The beloved children’s book The Tale of Peter Rabbit is well-known the world over, and has been ever since its publication in 1902. Its universal themes still apply today and charm both children and adults in its quaint tales of country life.
Author Beatrix Potter had an inspiring life for a woman born in the Victorian era. She developed her own hobbies enough to gain an independent living from them.
It all starts with Peter Rabbit’s origin. At fourteen years old, Beatrix bought a rabbit named Benjamin Bouncer. Three years later when Benjamin died, she bought another rabbit and named it Peter. In the same year, Beatrix wrote a letter to her late governess’s son Noel, telling an illustrated tale of Peter Rabbit for the first time.
At age thirty-five Beatrix privately published The Tale of Peter Rabbit for her family and friends. Beatrix had also sent the manuscript to six publishers, but each of them rejected her. However, the London firm of Frederick Warne & Co. finally accepted the manuscript and published it in 1902. It was instantly popular and sparked a total of twenty-three “little Tales”, all published by Warne publishing.
Beatrix was a clever businesswoman and used her stories to market products to the public. As early as 1903 she made and patented a Peter Rabbit doll, followed by other merchandise such as painting books, board games, wallpaper, figurines, baby blankets and china tea sets. From all this, Beatrix earned an independent income as well as profits from her publisher.
In 1905, Beatrix and Norman Warne, one of the brothers of the publishing house who had worked with Beatrix on her stories, got engaged against her parents’ wishes. However, it was not to be; Warne died of leukemia a month after his proposal. Beatrix threw herself into her work as a distraction.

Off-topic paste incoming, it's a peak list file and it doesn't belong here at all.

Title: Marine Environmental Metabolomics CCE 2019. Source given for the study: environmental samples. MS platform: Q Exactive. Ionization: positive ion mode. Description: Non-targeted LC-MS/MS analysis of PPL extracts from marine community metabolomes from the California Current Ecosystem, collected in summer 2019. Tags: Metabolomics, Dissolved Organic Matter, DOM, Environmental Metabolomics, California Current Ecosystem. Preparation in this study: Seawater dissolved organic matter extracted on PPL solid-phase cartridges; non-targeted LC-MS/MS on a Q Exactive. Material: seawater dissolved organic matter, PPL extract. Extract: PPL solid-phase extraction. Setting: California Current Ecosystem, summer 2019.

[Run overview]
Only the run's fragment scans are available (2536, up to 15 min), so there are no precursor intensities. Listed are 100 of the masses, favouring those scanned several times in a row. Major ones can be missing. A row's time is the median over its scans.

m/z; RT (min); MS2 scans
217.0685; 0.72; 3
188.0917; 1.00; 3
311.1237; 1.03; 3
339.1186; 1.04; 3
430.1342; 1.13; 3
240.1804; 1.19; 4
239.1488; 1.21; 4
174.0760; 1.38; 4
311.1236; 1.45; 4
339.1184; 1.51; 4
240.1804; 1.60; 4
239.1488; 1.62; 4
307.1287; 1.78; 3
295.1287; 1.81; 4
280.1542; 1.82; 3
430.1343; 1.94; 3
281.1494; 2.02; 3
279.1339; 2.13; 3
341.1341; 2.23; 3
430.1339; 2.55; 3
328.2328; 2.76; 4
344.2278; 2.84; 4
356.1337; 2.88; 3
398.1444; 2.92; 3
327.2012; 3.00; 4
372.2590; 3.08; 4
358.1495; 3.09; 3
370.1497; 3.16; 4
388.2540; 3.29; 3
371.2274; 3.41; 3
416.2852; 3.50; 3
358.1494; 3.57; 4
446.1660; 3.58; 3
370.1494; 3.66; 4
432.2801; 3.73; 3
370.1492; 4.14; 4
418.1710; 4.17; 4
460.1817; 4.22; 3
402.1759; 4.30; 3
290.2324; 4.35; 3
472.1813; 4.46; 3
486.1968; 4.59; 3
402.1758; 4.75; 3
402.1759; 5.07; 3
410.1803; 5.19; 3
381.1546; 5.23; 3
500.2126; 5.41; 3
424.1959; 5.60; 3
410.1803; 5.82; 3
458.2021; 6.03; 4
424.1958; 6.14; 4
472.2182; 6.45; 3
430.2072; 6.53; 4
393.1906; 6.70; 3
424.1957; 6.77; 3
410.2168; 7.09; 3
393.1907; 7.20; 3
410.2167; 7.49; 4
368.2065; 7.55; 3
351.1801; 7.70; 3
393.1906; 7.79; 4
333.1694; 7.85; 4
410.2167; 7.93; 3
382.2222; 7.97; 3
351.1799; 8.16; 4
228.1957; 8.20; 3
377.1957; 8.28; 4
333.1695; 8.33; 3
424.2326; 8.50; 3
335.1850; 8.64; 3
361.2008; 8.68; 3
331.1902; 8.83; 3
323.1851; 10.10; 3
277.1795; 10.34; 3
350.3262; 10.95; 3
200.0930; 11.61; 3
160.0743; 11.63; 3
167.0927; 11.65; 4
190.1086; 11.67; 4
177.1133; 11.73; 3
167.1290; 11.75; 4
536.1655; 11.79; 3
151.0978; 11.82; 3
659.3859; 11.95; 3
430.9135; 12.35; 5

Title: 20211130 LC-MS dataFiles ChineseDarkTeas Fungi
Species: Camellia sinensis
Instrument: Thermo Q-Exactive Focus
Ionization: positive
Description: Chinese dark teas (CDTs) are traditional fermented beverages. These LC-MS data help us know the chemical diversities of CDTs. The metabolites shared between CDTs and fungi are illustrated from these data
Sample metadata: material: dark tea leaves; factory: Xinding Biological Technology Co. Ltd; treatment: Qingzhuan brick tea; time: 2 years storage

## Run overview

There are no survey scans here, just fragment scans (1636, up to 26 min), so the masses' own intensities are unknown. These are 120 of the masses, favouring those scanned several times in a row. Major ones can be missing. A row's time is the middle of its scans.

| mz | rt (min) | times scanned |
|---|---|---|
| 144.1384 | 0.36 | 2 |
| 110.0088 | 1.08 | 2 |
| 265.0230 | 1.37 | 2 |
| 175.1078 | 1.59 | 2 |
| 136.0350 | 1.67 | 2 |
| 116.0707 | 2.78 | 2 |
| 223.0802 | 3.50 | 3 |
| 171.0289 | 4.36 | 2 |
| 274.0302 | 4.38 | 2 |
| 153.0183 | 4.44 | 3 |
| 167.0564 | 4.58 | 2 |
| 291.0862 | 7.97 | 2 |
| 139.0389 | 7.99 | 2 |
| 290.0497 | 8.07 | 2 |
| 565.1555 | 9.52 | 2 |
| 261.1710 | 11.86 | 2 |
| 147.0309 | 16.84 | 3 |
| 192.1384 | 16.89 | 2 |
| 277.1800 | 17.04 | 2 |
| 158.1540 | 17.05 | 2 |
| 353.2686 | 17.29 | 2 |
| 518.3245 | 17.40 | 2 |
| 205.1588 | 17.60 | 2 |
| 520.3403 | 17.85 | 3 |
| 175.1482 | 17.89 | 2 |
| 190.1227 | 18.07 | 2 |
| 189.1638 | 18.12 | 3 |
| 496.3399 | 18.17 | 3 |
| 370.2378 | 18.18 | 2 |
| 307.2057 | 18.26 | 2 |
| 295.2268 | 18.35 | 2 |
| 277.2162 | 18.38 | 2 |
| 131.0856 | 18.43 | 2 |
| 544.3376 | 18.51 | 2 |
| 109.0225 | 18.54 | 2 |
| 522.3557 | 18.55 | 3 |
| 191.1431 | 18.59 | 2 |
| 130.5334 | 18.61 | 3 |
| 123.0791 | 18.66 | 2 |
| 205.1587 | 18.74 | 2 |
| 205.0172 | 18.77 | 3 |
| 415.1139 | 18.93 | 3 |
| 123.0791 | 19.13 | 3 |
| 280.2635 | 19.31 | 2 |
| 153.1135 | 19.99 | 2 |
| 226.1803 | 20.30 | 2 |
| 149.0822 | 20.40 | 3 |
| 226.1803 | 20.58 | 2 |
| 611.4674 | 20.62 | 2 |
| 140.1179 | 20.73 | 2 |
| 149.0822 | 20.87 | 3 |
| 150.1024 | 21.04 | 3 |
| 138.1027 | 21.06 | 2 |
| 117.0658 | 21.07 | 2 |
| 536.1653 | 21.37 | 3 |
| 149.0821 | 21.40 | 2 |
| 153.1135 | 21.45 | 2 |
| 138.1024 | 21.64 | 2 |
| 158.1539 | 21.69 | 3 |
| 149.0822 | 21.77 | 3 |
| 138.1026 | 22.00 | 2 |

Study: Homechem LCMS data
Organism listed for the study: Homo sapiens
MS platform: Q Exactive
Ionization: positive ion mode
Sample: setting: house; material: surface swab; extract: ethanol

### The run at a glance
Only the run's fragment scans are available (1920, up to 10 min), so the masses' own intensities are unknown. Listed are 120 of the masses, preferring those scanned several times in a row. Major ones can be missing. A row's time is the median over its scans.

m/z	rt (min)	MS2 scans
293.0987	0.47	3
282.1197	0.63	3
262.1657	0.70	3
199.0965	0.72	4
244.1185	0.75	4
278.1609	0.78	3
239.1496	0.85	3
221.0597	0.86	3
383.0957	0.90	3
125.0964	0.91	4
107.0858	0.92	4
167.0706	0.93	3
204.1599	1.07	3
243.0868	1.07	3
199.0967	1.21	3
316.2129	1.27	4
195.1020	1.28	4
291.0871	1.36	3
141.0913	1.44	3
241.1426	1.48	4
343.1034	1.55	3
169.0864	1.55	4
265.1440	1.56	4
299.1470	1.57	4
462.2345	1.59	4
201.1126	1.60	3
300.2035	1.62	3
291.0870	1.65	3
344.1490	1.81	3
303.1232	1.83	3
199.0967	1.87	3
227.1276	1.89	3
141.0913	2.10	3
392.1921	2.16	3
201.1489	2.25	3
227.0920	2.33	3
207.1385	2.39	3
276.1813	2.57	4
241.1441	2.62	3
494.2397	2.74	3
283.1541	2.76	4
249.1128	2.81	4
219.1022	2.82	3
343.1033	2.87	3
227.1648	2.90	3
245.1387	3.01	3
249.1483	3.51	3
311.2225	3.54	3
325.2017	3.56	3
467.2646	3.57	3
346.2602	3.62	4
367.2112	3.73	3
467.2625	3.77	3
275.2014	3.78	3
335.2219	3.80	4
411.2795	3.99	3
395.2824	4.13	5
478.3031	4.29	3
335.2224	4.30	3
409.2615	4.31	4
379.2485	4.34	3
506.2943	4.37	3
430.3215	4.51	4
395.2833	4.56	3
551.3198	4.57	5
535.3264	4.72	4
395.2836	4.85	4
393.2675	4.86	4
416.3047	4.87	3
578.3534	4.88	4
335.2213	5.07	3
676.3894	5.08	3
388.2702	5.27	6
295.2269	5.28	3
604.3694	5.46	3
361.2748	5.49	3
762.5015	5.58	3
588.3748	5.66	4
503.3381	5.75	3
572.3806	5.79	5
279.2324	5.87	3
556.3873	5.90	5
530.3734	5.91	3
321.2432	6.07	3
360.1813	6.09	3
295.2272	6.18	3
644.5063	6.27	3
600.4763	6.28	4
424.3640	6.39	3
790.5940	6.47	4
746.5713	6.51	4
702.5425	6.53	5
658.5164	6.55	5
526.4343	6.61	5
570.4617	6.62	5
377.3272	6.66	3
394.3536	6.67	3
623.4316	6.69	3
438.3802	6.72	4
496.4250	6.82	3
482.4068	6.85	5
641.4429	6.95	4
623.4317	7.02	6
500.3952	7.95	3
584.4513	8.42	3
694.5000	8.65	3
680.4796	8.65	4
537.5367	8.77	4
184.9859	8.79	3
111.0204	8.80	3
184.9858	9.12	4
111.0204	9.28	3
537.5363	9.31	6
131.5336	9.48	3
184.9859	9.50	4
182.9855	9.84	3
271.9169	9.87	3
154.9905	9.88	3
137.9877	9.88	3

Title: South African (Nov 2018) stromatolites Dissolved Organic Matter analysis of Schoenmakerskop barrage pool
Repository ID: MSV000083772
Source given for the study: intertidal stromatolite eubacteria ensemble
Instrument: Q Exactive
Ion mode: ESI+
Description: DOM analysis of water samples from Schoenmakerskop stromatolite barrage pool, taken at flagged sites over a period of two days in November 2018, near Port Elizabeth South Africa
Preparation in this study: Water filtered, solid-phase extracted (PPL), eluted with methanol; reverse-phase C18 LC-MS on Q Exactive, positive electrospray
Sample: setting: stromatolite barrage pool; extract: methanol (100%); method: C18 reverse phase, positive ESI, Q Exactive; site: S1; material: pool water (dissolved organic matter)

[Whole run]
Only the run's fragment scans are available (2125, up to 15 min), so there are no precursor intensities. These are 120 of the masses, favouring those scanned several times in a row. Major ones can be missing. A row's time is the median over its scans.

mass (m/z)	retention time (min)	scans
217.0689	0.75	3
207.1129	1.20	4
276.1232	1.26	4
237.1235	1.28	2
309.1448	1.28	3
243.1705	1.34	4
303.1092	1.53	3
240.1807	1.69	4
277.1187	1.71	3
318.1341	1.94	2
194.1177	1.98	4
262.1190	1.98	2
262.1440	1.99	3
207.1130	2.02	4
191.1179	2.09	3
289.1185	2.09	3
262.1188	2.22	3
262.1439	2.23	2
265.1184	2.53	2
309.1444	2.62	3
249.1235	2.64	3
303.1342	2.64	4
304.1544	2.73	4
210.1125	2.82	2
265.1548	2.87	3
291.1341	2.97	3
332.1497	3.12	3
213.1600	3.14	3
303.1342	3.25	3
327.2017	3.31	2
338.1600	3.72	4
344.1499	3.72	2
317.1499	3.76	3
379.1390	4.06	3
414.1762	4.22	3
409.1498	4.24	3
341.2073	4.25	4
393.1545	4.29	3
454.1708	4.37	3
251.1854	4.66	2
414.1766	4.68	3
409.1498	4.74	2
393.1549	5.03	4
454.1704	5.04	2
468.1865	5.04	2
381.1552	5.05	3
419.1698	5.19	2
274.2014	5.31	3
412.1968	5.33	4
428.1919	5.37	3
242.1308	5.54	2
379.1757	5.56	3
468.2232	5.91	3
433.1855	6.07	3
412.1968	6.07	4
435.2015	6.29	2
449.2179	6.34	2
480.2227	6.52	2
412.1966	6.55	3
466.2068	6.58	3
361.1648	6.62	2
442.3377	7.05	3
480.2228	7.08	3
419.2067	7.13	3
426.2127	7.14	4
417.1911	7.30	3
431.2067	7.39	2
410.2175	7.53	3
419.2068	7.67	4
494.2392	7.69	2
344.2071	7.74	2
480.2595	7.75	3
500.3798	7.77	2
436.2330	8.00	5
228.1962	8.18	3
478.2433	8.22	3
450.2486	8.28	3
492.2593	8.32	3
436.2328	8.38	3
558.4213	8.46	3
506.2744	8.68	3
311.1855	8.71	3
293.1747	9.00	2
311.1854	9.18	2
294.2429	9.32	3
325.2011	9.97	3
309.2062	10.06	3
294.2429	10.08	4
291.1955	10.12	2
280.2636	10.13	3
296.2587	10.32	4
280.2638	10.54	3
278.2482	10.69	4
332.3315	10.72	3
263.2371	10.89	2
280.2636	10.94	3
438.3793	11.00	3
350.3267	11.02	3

When she earned enough money from her books and received a legacy from an aunt, Beatrix bought Hill Top Farm in 1905, a property in the tiny village the Lake District in England. Beatrix’s interest in conservation first developed during her visit to the Lake District when she was sixteen and the local vicar impressed his views of the need for conservation on young Beatrix.
Esthwaite Water, which Beatrix called her “favorite lake” in England went for sale on eBay this year for 300,000 pounds. No word on any takers.
When Beatrix had earned enough money to buy farmland, love returned to her life. The property dealer, a local man named William Heelis, helped her with acquiring property and her efforts of conservation and they gradually developed feelings for each other. Beatrix’s parents once again opposed the match, but this time she ignored them and married William in October 1913. They remained together until Beatrix’s death in 1943.
Following Beatrix’s wishes, almost all her property at Hill Top was left to the National Trust, and fans of her work can now visit the property and see the settings for so many of her stories. Beatrix was also a huge conservationist and she is credited with preserving the land for what is now the Lake District National Park.
- Alan Titchmarsh: Beatrix Potter’s love for gardening (telegraph.co.uk)
- Hilltop Farm (shereenphotoadventure.wordpress.com)
- History of Beatrix Potter’s Peter Rabbit (potterybarnkids.com)